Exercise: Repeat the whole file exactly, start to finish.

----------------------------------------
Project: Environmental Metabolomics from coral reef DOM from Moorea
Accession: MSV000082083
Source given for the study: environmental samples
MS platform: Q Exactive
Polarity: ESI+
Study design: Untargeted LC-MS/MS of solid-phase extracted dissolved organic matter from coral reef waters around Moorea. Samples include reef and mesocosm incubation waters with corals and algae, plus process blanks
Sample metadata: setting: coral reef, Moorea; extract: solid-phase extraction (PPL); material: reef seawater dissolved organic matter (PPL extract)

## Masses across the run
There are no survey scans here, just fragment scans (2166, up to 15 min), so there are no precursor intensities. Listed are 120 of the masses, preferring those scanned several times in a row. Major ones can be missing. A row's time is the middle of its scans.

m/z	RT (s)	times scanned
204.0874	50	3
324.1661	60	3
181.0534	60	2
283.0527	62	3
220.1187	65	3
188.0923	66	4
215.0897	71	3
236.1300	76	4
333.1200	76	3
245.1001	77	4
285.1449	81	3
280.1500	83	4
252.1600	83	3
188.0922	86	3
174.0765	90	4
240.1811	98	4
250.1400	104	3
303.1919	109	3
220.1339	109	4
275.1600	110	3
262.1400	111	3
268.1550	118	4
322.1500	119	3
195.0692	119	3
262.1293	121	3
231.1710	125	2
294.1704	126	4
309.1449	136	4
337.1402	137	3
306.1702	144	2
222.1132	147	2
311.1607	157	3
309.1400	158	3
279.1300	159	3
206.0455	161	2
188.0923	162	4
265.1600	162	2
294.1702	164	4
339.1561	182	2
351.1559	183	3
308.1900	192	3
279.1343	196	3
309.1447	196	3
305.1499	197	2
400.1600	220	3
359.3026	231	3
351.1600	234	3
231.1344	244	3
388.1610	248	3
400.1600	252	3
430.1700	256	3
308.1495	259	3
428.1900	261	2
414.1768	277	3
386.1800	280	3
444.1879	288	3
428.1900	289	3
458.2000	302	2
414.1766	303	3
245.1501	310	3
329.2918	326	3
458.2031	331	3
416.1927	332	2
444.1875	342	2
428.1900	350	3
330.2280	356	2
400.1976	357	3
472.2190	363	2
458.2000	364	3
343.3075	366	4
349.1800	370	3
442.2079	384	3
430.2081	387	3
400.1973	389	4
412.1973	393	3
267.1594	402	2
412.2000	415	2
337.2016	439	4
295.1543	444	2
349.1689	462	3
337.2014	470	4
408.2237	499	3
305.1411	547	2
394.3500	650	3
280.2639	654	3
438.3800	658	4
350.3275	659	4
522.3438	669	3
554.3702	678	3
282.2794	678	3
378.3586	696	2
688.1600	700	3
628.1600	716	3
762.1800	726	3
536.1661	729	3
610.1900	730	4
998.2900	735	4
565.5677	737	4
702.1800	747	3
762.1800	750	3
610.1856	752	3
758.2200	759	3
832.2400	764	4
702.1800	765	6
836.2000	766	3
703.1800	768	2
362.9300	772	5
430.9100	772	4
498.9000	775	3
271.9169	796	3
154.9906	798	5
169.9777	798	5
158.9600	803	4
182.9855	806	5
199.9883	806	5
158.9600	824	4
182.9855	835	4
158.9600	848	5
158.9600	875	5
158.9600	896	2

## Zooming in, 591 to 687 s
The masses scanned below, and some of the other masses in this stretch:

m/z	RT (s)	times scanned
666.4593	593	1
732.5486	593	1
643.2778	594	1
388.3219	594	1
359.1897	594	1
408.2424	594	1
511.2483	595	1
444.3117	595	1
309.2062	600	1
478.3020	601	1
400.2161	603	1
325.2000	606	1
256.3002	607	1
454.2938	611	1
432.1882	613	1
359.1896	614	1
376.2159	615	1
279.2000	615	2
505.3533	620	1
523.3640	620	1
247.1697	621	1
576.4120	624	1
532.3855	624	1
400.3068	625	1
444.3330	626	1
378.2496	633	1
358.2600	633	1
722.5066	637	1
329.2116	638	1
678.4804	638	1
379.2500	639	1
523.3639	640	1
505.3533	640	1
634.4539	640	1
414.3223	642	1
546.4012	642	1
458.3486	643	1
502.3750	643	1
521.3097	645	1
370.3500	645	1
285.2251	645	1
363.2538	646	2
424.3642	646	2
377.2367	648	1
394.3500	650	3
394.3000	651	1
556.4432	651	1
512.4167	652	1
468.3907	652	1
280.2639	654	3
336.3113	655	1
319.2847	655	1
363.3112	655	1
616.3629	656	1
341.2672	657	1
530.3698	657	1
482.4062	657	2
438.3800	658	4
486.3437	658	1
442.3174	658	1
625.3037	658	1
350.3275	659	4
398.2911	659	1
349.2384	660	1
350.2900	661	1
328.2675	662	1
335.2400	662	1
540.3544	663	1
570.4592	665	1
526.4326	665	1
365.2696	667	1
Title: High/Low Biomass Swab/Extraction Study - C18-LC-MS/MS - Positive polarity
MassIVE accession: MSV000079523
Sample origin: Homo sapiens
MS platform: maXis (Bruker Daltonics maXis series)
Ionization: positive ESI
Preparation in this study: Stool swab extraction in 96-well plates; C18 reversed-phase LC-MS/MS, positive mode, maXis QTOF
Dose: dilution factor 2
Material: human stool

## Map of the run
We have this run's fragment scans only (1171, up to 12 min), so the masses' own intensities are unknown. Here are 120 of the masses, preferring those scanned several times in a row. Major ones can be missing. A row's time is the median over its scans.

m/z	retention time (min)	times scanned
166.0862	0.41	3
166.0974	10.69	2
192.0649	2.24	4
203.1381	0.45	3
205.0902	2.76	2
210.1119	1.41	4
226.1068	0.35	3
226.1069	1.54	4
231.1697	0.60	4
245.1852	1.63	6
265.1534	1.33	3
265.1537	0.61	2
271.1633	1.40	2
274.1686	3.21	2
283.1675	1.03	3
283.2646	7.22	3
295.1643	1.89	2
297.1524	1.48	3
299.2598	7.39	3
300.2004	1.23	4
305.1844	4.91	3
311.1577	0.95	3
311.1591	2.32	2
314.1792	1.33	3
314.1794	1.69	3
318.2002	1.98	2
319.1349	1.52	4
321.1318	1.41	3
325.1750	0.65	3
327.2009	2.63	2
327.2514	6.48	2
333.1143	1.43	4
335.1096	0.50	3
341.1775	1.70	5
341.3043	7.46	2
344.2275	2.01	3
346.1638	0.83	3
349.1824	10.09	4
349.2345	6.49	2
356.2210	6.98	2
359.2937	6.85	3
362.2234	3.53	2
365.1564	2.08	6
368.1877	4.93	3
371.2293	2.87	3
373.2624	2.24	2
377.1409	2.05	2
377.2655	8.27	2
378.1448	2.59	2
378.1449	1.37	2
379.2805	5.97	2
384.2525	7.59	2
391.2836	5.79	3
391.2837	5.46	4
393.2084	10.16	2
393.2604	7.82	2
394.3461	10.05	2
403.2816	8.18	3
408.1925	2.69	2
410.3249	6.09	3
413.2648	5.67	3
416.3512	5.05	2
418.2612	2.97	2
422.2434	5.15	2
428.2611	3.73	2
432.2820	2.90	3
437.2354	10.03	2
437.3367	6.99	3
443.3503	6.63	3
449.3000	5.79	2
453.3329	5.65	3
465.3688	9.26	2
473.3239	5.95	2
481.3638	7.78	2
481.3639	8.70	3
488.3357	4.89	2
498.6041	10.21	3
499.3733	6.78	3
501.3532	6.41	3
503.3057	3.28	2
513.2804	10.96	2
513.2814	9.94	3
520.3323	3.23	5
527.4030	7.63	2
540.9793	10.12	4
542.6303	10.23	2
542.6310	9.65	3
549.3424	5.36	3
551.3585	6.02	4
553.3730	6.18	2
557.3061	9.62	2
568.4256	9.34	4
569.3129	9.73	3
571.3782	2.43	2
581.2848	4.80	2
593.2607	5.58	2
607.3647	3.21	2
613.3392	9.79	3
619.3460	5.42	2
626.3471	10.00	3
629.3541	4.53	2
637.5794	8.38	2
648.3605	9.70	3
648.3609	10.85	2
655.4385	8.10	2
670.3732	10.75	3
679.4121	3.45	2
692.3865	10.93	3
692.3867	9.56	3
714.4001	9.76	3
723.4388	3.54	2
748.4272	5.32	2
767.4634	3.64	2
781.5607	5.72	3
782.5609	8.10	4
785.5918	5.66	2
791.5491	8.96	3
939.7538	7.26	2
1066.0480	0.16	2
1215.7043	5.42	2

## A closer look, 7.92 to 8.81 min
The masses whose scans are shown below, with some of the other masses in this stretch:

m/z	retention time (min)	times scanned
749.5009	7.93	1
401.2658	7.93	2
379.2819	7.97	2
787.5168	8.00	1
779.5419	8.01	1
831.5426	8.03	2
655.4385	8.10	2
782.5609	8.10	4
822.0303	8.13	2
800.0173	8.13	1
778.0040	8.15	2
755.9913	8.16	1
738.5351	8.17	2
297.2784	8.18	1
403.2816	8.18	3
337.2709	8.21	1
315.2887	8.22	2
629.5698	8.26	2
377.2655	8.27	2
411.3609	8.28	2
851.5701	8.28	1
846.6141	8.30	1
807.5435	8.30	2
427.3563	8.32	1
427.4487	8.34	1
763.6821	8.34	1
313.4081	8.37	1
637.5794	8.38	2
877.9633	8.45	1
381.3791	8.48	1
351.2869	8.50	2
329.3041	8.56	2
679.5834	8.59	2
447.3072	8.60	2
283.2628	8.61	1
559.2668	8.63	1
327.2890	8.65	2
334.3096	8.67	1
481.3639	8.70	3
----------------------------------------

Project: Environmental Metabolomics from coral reef DOM from Moorea
Accession: MSV000082083
Source given for the study: environmental samples
MS platform: Q Exactive
Polarity: ESI+
Study design: Untargeted LC-MS/MS of solid-phase extracted dissolved organic matter from coral reef waters around Moorea. Samples include reef and mesocosm incubation waters with corals and algae, plus process blanks
Sample metadata: setting: coral reef, Moorea; extract: solid-phase extraction (PPL); material: reef seawater dissolved organic matter (PPL extract)

## Masses across the run
There are no survey scans here, just fragment scans (2166, up to 15 min), so there are no precursor intensities. Listed are 120 of the masses, preferring those scanned several times in a row. Major ones can be missing. A row's time is the middle of its scans.

m/z	RT (s)	times scanned
204.0874	50	3
324.1661	60	3
181.0534	60	2
283.0527	62	3
220.1187	65	3
188.0923	66	4
215.0897	71	3
236.1300	76	4
333.1200	76	3
245.1001	77	4
285.1449	81	3
280.1500	83	4
252.1600	83	3
188.0922	86	3
174.0765	90	4
240.1811	98	4
250.1400	104	3
303.1919	109	3
220.1339	109	4
275.1600	110	3
262.1400	111	3
268.1550	118	4
322.1500	119	3
195.0692	119	3
262.1293	121	3
231.1710	125	2
294.1704	126	4
309.1449	136	4
337.1402	137	3
306.1702	144	2
222.1132	147	2
311.1607	157	3
309.1400	158	3
279.1300	159	3
206.0455	161	2
188.0923	162	4
265.1600	162	2
294.1702	164	4
339.1561	182	2
351.1559	183	3
308.1900	192	3
279.1343	196	3
309.1447	196	3
305.1499	197	2
400.1600	220	3
359.3026	231	3
351.1600	234	3
231.1344	244	3
388.1610	248	3
400.1600	252	3
430.1700	256	3
308.1495	259	3
428.1900	261	2
414.1768	277	3
386.1800	280	3
444.1879	288	3
428.1900	289	3
458.2000	302	2
414.1766	303	3
245.1501	310	3
329.2918	326	3
458.2031	331	3
416.1927	332	2
444.1875	342	2
428.1900	350	3
330.2280	356	2
400.1976	357	3
472.2190	363	2
458.2000	364	3
343.3075	366	4
349.1800	370	3
442.2079	384	3
430.2081	387	3
400.1973	389	4
412.1973	393	3
267.1594	402	2
412.2000	415	2
337.2016	439	4
295.1543	444	2
349.1689	462	3
337.2014	470	4
408.2237	499	3
305.1411	547	2
394.3500	650	3
280.2639	654	3
438.3800	658	4
350.3275	659	4
522.3438	669	3
554.3702	678	3
282.2794	678	3
378.3586	696	2
688.1600	700	3
628.1600	716	3
762.1800	726	3
536.1661	729	3
610.1900	730	4
998.2900	735	4
565.5677	737	4
702.1800	747	3
762.1800	750	3
610.1856	752	3
758.2200	759	3
832.2400	764	4
702.1800	765	6
836.2000	766	3
703.1800	768	2
362.9300	772	5
430.9100	772	4
498.9000	775	3
271.9169	796	3
154.9906	798	5
169.9777	798	5
158.9600	803	4
182.9855	806	5
199.9883	806	5
158.9600	824	4
182.9855	835	4
158.9600	848	5
158.9600	875	5
158.9600	896	2

## Zooming in, 591 to 687 s
The masses scanned below, and some of the other masses in this stretch:

m/z	RT (s)	times scanned
666.4593	593	1
732.5486	593	1
643.2778	594	1
388.3219	594	1
359.1897	594	1
408.2424	594	1
511.2483	595	1
444.3117	595	1
309.2062	600	1
478.3020	601	1
400.2161	603	1
325.2000	606	1
256.3002	607	1
454.2938	611	1
432.1882	613	1
359.1896	614	1
376.2159	615	1
279.2000	615	2
505.3533	620	1
523.3640	620	1
247.1697	621	1
576.4120	624	1
532.3855	624	1
400.3068	625	1
444.3330	626	1
378.2496	633	1
358.2600	633	1
722.5066	637	1
329.2116	638	1
678.4804	638	1
379.2500	639	1
523.3639	640	1
505.3533	640	1
634.4539	640	1
414.3223	642	1
546.4012	642	1
458.3486	643	1
502.3750	643	1
521.3097	645	1
370.3500	645	1
285.2251	645	1
363.2538	646	2
424.3642	646	2
377.2367	648	1
394.3500	650	3
394.3000	651	1
556.4432	651	1
512.4167	652	1
468.3907	652	1
280.2639	654	3
336.3113	655	1
319.2847	655	1
363.3112	655	1
616.3629	656	1
341.2672	657	1
530.3698	657	1
482.4062	657	2
438.3800	658	4
486.3437	658	1
442.3174	658	1
625.3037	658	1
350.3275	659	4
398.2911	659	1
349.2384	660	1
350.2900	661	1
328.2675	662	1
335.2400	662	1
540.3544	663	1
570.4592	665	1
526.4326	665	1
365.2696	667	1
Title: High/Low Biomass Swab/Extraction Study - C18-LC-MS/MS - Positive polarity
MassIVE accession: MSV000079523
Sample origin: Homo sapiens
MS platform: maXis (Bruker Daltonics maXis series)
Ionization: positive ESI
Preparation in this study: Stool swab extraction in 96-well plates; C18 reversed-phase LC-MS/MS, positive mode, maXis QTOF
Dose: dilution factor 2
Material: human stool

## Map of the run
We have this run's fragment scans only (1171, up to 12 min), so the masses' own intensities are unknown. Here are 120 of the masses, preferring those scanned several times in a row. Major ones can be missing. A row's time is the median over its scans.

m/z	retention time (min)	times scanned
166.0862	0.41	3
166.0974	10.69	2
192.0649	2.24	4
203.1381	0.45	3
205.0902	2.76	2
210.1119	1.41	4
226.1068	0.35	3
226.1069	1.54	4
231.1697	0.60	4
245.1852	1.63	6
265.1534	1.33	3
265.1537	0.61	2
271.1633	1.40	2
274.1686	3.21	2
283.1675	1.03	3
283.2646	7.22	3
295.1643	1.89	2
297.1524	1.48	3
299.2598	7.39	3
300.2004	1.23	4
305.1844	4.91	3
311.1577	0.95	3
311.1591	2.32	2
314.1792	1.33	3
314.1794	1.69	3
318.2002	1.98	2
319.1349	1.52	4
321.1318	1.41	3
325.1750	0.65	3
327.2009	2.63	2
327.2514	6.48	2
333.1143	1.43	4
335.1096	0.50	3
341.1775	1.70	5
341.3043	7.46	2
344.2275	2.01	3
346.1638	0.83	3
349.1824	10.09	4
349.2345	6.49	2
356.2210	6.98	2
359.2937	6.85	3
362.2234	3.53	2
365.1564	2.08	6
368.1877	4.93	3
371.2293	2.87	3
373.2624	2.24	2
377.1409	2.05	2
377.2655	8.27	2
378.1448	2.59	2
378.1449	1.37	2
379.2805	5.97	2
384.2525	7.59	2
391.2836	5.79	3
391.2837	5.46	4
393.2084	10.16	2
393.2604	7.82	2
394.3461	10.05	2
403.2816	8.18	3
408.1925	2.69	2
410.3249	6.09	3
413.2648	5.67	3
416.3512	5.05	2
418.2612	2.97	2
422.2434	5.15	2
428.2611	3.73	2
432.2820	2.90	3
437.2354	10.03	2
437.3367	6.99	3
443.3503	6.63	3
449.3000	5.79	2
453.3329	5.65	3
465.3688	9.26	2
473.3239	5.95	2
481.3638	7.78	2
481.3639	8.70	3
488.3357	4.89	2
498.6041	10.21	3
499.3733	6.78	3
501.3532	6.41	3
503.3057	3.28	2
513.2804	10.96	2
513.2814	9.94	3
520.3323	3.23	5
527.4030	7.63	2
540.9793	10.12	4
542.6303	10.23	2
542.6310	9.65	3
549.3424	5.36	3
551.3585	6.02	4
553.3730	6.18	2
557.3061	9.62	2
568.4256	9.34	4
569.3129	9.73	3
571.3782	2.43	2
581.2848	4.80	2
593.2607	5.58	2
607.3647	3.21	2
613.3392	9.79	3
619.3460	5.42	2
626.3471	10.00	3
629.3541	4.53	2
637.5794	8.38	2
648.3605	9.70	3
648.3609	10.85	2
655.4385	8.10	2
670.3732	10.75	3
679.4121	3.45	2
692.3865	10.93	3
692.3867	9.56	3
714.4001	9.76	3
723.4388	3.54	2
748.4272	5.32	2
767.4634	3.64	2
781.5607	5.72	3
782.5609	8.10	4
785.5918	5.66	2
791.5491	8.96	3
939.7538	7.26	2
1066.0480	0.16	2
1215.7043	5.42	2

## A closer look, 7.92 to 8.81 min
The masses whose scans are shown below, with some of the other masses in this stretch:

m/z	retention time (min)	times scanned
749.5009	7.93	1
401.2658	7.93	2
379.2819	7.97	2
787.5168	8.00	1
779.5419	8.01	1
831.5426	8.03	2
655.4385	8.10	2
782.5609	8.10	4
822.0303	8.13	2
800.0173	8.13	1
778.0040	8.15	2
755.9913	8.16	1
738.5351	8.17	2
297.2784	8.18	1
403.2816	8.18	3
337.2709	8.21	1
315.2887	8.22	2
629.5698	8.26	2
377.2655	8.27	2
411.3609	8.28	2
851.5701	8.28	1
846.6141	8.30	1
807.5435	8.30	2
427.3563	8.32	1
427.4487	8.34	1
763.6821	8.34	1
313.4081	8.37	1
637.5794	8.38	2
877.9633	8.45	1
381.3791	8.48	1
351.2869	8.50	2
329.3041	8.56	2
679.5834	8.59	2
447.3072	8.60	2
283.2628	8.61	1
559.2668	8.63	1
327.2890	8.65	2
334.3096	8.67	1
481.3639	8.70	3